Hearing impairment (HI) affects a large proportion of older adults: 25% of 65-74 year olds, and 50% of people 75 and older have a HI that is sufficiently severe to be disabling [36,42]. The primary complaint of individuals with HI is difficulty understanding speech. Suboptimal speech communication by people with HI is a likely reason why they suffer from broader behavioral and physical health problems [35,53]. Understanding the factors that affect speech perception by people with HI, and finding methods to overcome the speech perception difficulties that these individuals face, is of great societal importance. Because of changing US demographics, communication between older individuals with HI and younger individuals?including those in caregiving and service-delivery roles?is increasingly likely to be between individuals of different races and ethnicities [44,54]. This presents a potential unique problem to individuals with HI. Research has shown that a talker's speech can become less intelligible to normal hearing (NH) individuals when they become aware of a talker's race or ethnicity by seeing a picture of the talker [6,37,48]. Given ongoing demographic changes, these findings have potentially profound implications for our understanding of speech perception by older adults with HI, as their communication with younger individuals is likely to be across lines of race and ethnicity. This may provide an additional challenge to speech perception beyond the challenge posed by the sensory loss itself. The proposed project seeks to remove two barriers to conducting large-scale studies of effects of race and ethnicity on speech perception by older adults with HI. One barrier is that there are no existing audiovisual corpora of speech stimuli that are produced by ethnically and racially diverse individuals.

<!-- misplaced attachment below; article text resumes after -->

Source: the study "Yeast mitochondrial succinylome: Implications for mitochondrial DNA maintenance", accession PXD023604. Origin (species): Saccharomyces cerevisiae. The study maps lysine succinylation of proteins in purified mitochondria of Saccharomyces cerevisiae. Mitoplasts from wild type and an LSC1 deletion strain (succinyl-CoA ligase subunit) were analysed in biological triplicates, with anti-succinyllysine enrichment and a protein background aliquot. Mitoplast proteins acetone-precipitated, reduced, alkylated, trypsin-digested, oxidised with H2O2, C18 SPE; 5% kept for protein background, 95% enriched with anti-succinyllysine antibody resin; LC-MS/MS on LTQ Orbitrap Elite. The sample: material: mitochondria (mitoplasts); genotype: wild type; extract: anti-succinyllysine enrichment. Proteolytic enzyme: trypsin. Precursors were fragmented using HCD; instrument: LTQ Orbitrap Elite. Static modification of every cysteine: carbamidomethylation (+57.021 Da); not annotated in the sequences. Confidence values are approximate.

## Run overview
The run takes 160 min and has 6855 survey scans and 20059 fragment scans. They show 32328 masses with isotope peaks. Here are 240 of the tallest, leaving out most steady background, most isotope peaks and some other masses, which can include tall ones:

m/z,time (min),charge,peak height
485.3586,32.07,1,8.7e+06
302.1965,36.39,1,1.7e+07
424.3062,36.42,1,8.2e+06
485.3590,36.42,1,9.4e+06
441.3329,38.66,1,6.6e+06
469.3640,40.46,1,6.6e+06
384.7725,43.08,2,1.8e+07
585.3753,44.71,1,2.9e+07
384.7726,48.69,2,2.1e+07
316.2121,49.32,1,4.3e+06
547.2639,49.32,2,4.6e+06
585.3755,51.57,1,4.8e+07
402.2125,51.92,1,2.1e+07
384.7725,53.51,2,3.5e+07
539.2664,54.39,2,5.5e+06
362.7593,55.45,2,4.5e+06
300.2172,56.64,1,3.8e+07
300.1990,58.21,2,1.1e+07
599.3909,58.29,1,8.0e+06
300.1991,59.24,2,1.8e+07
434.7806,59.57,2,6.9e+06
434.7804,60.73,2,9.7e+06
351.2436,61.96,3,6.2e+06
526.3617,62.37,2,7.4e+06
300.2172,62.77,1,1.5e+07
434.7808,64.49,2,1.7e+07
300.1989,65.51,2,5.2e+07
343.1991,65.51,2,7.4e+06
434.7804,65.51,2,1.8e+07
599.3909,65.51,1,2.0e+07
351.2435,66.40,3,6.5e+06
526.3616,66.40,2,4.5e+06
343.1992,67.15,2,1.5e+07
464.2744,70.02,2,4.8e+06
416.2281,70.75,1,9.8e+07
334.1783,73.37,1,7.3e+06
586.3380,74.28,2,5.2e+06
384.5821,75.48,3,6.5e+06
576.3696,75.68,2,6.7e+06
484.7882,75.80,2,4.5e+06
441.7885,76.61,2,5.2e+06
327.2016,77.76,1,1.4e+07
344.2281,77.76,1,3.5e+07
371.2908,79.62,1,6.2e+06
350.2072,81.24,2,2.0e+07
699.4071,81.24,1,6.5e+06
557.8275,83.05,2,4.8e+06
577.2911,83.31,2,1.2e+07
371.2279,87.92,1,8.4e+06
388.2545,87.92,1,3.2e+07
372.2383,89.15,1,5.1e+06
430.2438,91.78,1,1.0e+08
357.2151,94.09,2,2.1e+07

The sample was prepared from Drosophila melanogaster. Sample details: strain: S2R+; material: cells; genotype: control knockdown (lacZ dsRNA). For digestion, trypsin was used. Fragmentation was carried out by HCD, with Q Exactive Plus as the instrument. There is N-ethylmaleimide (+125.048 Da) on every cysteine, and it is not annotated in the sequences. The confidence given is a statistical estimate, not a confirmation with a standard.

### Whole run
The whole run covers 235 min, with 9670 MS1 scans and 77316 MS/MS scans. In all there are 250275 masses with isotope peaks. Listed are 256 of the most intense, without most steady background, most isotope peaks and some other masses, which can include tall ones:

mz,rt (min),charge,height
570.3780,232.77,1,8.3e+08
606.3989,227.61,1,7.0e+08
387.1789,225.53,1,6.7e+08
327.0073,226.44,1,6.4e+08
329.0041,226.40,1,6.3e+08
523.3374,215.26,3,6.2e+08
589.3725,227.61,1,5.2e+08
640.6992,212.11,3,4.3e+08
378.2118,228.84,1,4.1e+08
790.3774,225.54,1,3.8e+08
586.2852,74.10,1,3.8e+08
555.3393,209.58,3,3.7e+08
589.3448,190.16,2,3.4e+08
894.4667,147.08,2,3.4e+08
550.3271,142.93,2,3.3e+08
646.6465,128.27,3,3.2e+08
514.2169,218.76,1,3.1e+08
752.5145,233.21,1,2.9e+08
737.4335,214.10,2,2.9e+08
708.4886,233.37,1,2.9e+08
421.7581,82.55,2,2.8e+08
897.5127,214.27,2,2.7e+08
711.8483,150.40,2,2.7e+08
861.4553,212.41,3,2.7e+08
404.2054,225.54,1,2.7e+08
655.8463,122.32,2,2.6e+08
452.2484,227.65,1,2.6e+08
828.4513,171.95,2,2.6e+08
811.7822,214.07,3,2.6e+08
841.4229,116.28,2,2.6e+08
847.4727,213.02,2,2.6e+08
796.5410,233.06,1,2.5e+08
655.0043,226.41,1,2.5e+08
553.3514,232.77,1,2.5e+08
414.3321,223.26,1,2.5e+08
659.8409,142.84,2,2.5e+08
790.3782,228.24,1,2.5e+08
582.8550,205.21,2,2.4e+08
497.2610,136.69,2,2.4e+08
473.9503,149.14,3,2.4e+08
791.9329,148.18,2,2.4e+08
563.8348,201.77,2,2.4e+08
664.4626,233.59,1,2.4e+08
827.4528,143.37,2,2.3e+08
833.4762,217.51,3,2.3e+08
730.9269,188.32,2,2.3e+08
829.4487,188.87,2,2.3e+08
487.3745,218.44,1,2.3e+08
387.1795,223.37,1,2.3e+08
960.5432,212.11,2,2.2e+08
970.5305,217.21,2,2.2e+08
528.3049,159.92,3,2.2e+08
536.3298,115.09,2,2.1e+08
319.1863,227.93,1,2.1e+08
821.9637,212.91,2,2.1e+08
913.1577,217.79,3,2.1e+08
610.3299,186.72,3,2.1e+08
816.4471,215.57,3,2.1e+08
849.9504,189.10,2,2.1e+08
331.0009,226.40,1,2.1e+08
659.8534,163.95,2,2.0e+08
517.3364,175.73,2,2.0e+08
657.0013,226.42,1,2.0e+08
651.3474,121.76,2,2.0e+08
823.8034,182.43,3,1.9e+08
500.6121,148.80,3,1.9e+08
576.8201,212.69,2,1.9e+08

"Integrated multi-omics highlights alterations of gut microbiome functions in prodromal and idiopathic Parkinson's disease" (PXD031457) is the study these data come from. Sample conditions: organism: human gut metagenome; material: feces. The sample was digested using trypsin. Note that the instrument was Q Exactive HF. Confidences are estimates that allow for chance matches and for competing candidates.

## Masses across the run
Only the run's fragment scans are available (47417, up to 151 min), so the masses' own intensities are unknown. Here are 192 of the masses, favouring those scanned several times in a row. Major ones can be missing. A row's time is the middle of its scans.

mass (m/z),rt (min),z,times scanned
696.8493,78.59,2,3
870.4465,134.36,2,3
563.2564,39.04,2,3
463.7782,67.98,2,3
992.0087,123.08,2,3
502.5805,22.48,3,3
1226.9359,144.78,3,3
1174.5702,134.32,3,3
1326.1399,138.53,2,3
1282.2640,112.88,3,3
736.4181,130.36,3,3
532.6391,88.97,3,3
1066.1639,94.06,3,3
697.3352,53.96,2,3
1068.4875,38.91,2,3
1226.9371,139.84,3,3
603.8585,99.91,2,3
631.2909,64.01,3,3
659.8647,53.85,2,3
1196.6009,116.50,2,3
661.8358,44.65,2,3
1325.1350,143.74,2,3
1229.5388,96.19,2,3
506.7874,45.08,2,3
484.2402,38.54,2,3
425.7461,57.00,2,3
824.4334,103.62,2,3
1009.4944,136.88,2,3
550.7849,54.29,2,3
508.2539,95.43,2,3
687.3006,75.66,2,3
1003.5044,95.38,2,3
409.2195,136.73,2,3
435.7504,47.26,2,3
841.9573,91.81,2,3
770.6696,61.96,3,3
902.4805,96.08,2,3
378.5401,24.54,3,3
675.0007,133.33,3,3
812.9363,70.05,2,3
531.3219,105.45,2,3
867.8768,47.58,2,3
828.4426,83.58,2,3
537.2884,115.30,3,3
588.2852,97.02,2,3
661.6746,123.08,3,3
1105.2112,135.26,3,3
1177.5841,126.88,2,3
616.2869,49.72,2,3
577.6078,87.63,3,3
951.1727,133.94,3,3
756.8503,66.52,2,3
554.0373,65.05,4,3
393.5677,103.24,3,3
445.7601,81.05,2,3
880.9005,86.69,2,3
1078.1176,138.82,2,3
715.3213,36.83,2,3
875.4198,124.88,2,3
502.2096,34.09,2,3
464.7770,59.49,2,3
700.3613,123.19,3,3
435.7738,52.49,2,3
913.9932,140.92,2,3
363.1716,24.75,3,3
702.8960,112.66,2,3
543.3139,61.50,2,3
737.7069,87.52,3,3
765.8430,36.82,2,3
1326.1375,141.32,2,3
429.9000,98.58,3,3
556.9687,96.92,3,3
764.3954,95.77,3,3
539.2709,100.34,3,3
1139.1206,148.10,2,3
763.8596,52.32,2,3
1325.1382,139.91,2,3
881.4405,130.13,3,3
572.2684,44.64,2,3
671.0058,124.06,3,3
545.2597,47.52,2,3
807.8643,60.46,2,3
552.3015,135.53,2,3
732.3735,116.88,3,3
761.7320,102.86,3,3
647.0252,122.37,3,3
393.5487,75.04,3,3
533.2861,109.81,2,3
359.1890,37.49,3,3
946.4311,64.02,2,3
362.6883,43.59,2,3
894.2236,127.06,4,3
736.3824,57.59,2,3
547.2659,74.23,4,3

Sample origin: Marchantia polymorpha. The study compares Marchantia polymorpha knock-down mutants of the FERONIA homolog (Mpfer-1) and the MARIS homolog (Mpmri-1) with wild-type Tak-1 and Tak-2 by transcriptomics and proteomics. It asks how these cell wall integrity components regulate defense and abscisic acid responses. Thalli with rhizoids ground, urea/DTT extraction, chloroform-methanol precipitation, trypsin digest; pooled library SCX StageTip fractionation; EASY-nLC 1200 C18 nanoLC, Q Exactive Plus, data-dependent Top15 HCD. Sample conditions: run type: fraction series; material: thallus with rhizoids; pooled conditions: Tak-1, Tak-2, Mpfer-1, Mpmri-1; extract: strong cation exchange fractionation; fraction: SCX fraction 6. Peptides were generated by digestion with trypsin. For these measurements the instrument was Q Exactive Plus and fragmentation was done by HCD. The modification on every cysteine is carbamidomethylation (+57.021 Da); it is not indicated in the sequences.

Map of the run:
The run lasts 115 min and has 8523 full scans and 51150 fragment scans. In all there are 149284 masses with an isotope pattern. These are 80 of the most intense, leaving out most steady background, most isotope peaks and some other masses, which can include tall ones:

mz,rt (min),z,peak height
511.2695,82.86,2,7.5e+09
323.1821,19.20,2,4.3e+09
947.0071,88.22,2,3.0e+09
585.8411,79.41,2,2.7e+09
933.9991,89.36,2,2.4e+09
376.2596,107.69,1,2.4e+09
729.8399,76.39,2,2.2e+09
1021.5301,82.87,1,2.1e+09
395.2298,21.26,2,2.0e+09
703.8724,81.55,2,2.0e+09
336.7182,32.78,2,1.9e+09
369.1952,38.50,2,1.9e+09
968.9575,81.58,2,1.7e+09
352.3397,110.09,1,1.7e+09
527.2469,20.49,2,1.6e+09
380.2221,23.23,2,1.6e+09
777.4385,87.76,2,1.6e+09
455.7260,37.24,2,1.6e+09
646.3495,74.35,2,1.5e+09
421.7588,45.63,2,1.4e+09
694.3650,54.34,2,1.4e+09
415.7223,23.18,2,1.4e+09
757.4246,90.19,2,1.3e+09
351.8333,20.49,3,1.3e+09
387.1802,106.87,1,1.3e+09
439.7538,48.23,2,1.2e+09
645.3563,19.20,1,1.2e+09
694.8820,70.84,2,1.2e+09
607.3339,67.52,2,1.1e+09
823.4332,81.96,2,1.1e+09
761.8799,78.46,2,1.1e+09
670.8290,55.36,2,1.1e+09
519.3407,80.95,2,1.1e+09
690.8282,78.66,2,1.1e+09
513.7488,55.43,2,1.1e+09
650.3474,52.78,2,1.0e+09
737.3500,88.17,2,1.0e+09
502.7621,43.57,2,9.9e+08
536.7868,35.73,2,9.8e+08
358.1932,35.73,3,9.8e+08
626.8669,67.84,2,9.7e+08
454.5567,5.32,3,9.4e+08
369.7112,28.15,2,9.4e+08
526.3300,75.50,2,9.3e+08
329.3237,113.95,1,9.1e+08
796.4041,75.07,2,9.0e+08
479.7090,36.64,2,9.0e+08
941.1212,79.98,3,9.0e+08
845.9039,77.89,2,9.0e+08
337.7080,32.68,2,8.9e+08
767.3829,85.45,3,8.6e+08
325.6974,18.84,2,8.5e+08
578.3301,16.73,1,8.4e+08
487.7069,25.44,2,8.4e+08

In specific aim 1, we will build a new corpus of audiovisual speech stimuli produced by individuals from diverse races and ethnicities. This corpus will include both standard-of-care sentences used in research on HI [26], and a new set of sentence materials designed specifically for this project. This corpus will be made available to the public at the conclusion of funding. The second barrier is that the previous studies have not determined the specific mechanism that explains why talker race and ethnicity affect speech intelligibility.
In specific aim 2, we will use stimuli from specific aim 1 in a series of intelligibility experiments with younger listeners with NH, older listeners with NH, and older listeners with HI, using both behavioral and eye-tracking responses. We will also collect information on individuals' attitudes toward individuals of different races and ethnicities, as well as the ethnic and racial diversity in their peer groups. Results from this specific aim will help us better understand the mechanisms that underlie effects of race and ethnicity on speech intelligibility, and whether the speech perception of older adults with HI is disproportionately poorer in interactions with racially and ethnically diverse interlocutors. Given ongoing demographic changes and the high incidence of hearing impairment, these results will be of high

Public Health Relevance

Recent research has shown that speech intelligibility can change when a listener becomes aware of a talker's race and ethnicity. This project will build a corpus of audiovisual speech stimuli produced by ethnically and racially diverse talkers, determine the locus of effects of talker race and ethnicity effects on speech intelligibility, and determine the extent to which talker race and ethnicity affect speech perception by older listeners with hearing impairment (HI). Given the large percentage of the population that has HI (50% of people over 75), and the large and growing percentage of the US population of the US that is Latinx (~17%) and non-white (~37%), these findings are of great public health relevance.

National Institute of Health (NIH)
National Institute on Deafness and Other Communication Disorders (NIDCD)
Exploratory/Developmental Grants (R21)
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Language and Communication Study Section (LCOM)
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King, Kelly Anne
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University of Minnesota Twin Cities
Other Health Professions
Schools of Arts and Sciences
United States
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